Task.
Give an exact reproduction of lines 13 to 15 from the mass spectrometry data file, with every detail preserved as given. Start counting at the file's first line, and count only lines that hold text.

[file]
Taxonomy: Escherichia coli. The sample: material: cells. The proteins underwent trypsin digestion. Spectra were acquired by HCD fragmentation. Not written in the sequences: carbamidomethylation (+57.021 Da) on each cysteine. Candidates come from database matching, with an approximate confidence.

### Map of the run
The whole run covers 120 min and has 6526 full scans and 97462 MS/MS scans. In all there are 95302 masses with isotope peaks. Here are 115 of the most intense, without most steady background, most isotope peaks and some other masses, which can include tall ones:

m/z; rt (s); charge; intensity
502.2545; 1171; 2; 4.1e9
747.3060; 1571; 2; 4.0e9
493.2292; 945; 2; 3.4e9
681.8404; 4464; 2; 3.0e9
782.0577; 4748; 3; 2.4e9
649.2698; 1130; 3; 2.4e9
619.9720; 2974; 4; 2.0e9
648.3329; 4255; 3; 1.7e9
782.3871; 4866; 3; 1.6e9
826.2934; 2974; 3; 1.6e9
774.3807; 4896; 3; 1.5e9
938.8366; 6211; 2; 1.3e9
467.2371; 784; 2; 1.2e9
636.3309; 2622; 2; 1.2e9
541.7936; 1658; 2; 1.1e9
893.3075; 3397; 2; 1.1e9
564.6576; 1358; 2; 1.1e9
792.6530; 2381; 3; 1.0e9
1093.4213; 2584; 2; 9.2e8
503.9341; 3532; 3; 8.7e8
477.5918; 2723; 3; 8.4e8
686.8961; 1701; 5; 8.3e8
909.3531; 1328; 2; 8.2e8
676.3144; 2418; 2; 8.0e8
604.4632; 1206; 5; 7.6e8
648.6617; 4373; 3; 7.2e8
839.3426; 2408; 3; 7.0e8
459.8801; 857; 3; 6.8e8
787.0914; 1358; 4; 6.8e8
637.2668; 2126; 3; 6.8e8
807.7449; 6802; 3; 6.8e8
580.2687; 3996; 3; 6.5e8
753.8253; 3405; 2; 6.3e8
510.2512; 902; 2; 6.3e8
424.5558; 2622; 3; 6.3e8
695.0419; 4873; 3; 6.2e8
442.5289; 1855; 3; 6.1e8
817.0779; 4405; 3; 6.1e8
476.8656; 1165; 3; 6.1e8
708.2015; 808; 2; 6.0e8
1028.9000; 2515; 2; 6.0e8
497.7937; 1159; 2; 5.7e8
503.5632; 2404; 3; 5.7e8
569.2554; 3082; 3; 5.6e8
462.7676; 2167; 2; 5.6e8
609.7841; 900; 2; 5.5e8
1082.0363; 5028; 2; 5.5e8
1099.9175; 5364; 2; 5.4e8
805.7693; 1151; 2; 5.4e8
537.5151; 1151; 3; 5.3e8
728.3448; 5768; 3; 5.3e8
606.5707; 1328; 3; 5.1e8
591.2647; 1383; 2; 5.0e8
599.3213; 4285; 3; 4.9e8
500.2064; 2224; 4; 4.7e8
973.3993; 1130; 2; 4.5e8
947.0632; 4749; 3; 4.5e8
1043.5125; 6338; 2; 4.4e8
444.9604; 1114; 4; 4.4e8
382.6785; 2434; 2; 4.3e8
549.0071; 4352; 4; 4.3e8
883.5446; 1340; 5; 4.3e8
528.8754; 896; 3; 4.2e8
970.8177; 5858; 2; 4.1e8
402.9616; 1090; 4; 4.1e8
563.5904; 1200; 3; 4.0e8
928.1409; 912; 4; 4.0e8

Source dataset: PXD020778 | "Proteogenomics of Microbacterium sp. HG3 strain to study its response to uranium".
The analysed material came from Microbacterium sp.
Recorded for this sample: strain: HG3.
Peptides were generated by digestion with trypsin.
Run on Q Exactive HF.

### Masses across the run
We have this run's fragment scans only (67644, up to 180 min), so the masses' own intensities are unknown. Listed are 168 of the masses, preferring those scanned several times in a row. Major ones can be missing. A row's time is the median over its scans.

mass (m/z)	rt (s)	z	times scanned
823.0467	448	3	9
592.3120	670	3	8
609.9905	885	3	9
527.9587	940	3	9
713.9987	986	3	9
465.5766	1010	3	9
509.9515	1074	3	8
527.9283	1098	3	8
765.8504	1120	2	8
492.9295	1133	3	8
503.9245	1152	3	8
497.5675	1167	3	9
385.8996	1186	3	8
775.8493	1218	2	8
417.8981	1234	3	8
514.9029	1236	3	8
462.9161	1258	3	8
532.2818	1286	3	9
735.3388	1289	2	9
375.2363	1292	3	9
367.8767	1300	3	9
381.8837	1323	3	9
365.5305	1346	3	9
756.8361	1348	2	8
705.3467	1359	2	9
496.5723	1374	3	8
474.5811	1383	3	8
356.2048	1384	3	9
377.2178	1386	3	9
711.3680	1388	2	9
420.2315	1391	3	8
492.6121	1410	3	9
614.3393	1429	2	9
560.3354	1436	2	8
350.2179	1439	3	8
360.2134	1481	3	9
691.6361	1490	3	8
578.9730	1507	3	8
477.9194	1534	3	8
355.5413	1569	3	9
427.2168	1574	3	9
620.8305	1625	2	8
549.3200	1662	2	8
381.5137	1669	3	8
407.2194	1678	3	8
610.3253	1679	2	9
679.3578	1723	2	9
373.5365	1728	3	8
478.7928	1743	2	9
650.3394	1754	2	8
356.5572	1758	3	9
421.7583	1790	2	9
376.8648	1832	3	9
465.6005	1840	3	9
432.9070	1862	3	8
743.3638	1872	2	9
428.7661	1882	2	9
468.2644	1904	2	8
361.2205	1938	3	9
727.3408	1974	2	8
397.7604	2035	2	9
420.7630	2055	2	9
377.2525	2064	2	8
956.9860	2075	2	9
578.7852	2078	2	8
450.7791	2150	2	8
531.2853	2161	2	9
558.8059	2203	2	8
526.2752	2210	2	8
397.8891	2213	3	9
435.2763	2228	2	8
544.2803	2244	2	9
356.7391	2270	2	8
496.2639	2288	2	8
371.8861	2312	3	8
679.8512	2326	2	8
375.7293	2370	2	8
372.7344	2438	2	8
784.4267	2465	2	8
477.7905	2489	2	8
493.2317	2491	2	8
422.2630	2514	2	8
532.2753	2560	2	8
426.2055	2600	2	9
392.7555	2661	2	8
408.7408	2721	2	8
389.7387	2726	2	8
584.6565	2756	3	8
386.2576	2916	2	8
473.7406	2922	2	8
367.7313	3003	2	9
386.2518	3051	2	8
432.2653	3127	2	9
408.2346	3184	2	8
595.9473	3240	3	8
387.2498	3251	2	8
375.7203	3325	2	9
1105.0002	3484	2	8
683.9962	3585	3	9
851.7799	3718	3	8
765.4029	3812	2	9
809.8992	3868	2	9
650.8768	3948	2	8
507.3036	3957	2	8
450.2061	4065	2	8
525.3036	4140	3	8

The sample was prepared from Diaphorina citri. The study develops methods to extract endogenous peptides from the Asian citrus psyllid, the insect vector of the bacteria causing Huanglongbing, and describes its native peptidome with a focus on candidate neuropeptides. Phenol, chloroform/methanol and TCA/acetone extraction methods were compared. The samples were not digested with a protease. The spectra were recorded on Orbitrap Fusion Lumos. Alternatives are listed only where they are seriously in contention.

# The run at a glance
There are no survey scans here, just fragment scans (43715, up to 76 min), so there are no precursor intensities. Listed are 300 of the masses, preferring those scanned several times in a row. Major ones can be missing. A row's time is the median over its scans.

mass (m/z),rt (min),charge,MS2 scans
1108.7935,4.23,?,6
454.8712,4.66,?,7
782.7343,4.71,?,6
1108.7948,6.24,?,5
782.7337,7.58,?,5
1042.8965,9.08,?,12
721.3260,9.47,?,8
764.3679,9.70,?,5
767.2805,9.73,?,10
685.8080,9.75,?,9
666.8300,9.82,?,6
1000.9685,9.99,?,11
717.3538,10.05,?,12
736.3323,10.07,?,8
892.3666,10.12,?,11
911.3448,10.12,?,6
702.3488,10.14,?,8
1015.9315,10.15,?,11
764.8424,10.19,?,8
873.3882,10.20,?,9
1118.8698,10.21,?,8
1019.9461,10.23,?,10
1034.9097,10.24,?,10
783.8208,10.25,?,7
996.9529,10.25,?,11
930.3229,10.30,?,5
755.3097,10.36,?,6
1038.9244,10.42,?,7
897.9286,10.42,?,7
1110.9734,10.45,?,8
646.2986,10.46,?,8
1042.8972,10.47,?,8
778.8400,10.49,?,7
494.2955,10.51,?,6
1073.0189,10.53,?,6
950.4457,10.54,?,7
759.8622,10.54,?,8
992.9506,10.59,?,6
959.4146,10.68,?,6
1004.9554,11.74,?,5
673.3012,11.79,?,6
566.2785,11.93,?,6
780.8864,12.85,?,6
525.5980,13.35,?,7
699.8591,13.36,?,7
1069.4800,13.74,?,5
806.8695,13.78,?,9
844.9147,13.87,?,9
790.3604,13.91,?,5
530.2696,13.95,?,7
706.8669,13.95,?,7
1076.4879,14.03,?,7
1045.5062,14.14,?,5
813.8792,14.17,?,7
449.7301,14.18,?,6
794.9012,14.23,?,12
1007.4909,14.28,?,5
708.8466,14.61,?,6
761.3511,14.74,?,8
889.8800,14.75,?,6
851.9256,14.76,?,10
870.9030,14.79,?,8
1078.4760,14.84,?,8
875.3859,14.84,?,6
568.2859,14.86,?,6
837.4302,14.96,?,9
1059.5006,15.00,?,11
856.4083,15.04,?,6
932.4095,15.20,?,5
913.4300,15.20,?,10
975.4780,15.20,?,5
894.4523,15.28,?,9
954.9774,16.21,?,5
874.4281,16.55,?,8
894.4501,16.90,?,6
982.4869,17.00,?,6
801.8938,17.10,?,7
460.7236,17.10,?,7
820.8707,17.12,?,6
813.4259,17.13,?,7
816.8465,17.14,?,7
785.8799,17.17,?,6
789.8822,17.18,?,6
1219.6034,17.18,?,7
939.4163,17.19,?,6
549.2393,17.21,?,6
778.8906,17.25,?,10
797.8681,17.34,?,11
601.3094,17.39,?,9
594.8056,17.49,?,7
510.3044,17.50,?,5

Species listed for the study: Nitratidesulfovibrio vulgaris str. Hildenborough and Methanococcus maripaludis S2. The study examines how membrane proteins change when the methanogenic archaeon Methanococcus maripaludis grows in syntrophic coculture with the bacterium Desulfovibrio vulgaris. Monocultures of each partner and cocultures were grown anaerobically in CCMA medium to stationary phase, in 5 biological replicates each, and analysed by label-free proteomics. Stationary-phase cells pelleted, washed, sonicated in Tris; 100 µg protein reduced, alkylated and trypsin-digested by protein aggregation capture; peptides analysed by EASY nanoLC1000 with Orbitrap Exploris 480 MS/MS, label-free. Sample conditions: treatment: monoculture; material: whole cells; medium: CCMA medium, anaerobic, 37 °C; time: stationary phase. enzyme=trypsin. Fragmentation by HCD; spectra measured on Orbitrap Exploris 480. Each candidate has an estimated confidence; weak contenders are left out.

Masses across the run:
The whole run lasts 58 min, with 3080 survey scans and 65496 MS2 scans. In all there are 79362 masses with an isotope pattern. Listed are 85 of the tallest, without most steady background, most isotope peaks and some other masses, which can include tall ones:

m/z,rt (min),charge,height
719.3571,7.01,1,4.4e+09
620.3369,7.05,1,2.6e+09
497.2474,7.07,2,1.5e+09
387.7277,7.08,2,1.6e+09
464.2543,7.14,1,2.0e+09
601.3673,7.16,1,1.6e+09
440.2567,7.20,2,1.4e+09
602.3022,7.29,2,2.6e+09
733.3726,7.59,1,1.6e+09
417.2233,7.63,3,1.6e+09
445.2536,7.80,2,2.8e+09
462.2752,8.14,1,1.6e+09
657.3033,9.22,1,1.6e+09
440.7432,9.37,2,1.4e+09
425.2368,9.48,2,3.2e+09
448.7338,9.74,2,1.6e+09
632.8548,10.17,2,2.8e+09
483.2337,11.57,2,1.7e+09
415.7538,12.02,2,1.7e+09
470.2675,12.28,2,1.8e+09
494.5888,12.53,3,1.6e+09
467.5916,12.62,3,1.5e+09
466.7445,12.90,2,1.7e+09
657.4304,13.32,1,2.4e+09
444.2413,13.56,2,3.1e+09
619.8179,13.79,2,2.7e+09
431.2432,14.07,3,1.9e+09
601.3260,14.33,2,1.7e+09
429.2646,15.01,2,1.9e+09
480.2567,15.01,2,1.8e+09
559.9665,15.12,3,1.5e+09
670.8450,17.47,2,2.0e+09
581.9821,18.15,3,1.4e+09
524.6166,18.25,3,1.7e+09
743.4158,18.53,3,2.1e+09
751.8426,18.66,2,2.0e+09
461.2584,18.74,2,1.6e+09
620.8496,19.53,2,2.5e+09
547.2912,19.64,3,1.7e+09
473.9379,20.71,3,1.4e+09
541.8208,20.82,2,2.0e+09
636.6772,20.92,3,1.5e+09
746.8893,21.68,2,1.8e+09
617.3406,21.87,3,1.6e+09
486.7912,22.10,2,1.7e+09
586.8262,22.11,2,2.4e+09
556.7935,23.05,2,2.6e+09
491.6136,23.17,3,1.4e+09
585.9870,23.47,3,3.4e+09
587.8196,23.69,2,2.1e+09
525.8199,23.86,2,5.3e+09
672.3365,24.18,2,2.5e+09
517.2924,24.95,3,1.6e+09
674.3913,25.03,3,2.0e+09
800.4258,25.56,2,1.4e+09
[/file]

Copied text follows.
782.3871; 4866; 3; 1.6e9
826.2934; 2974; 3; 1.6e9
774.3807; 4896; 3; 1.5e9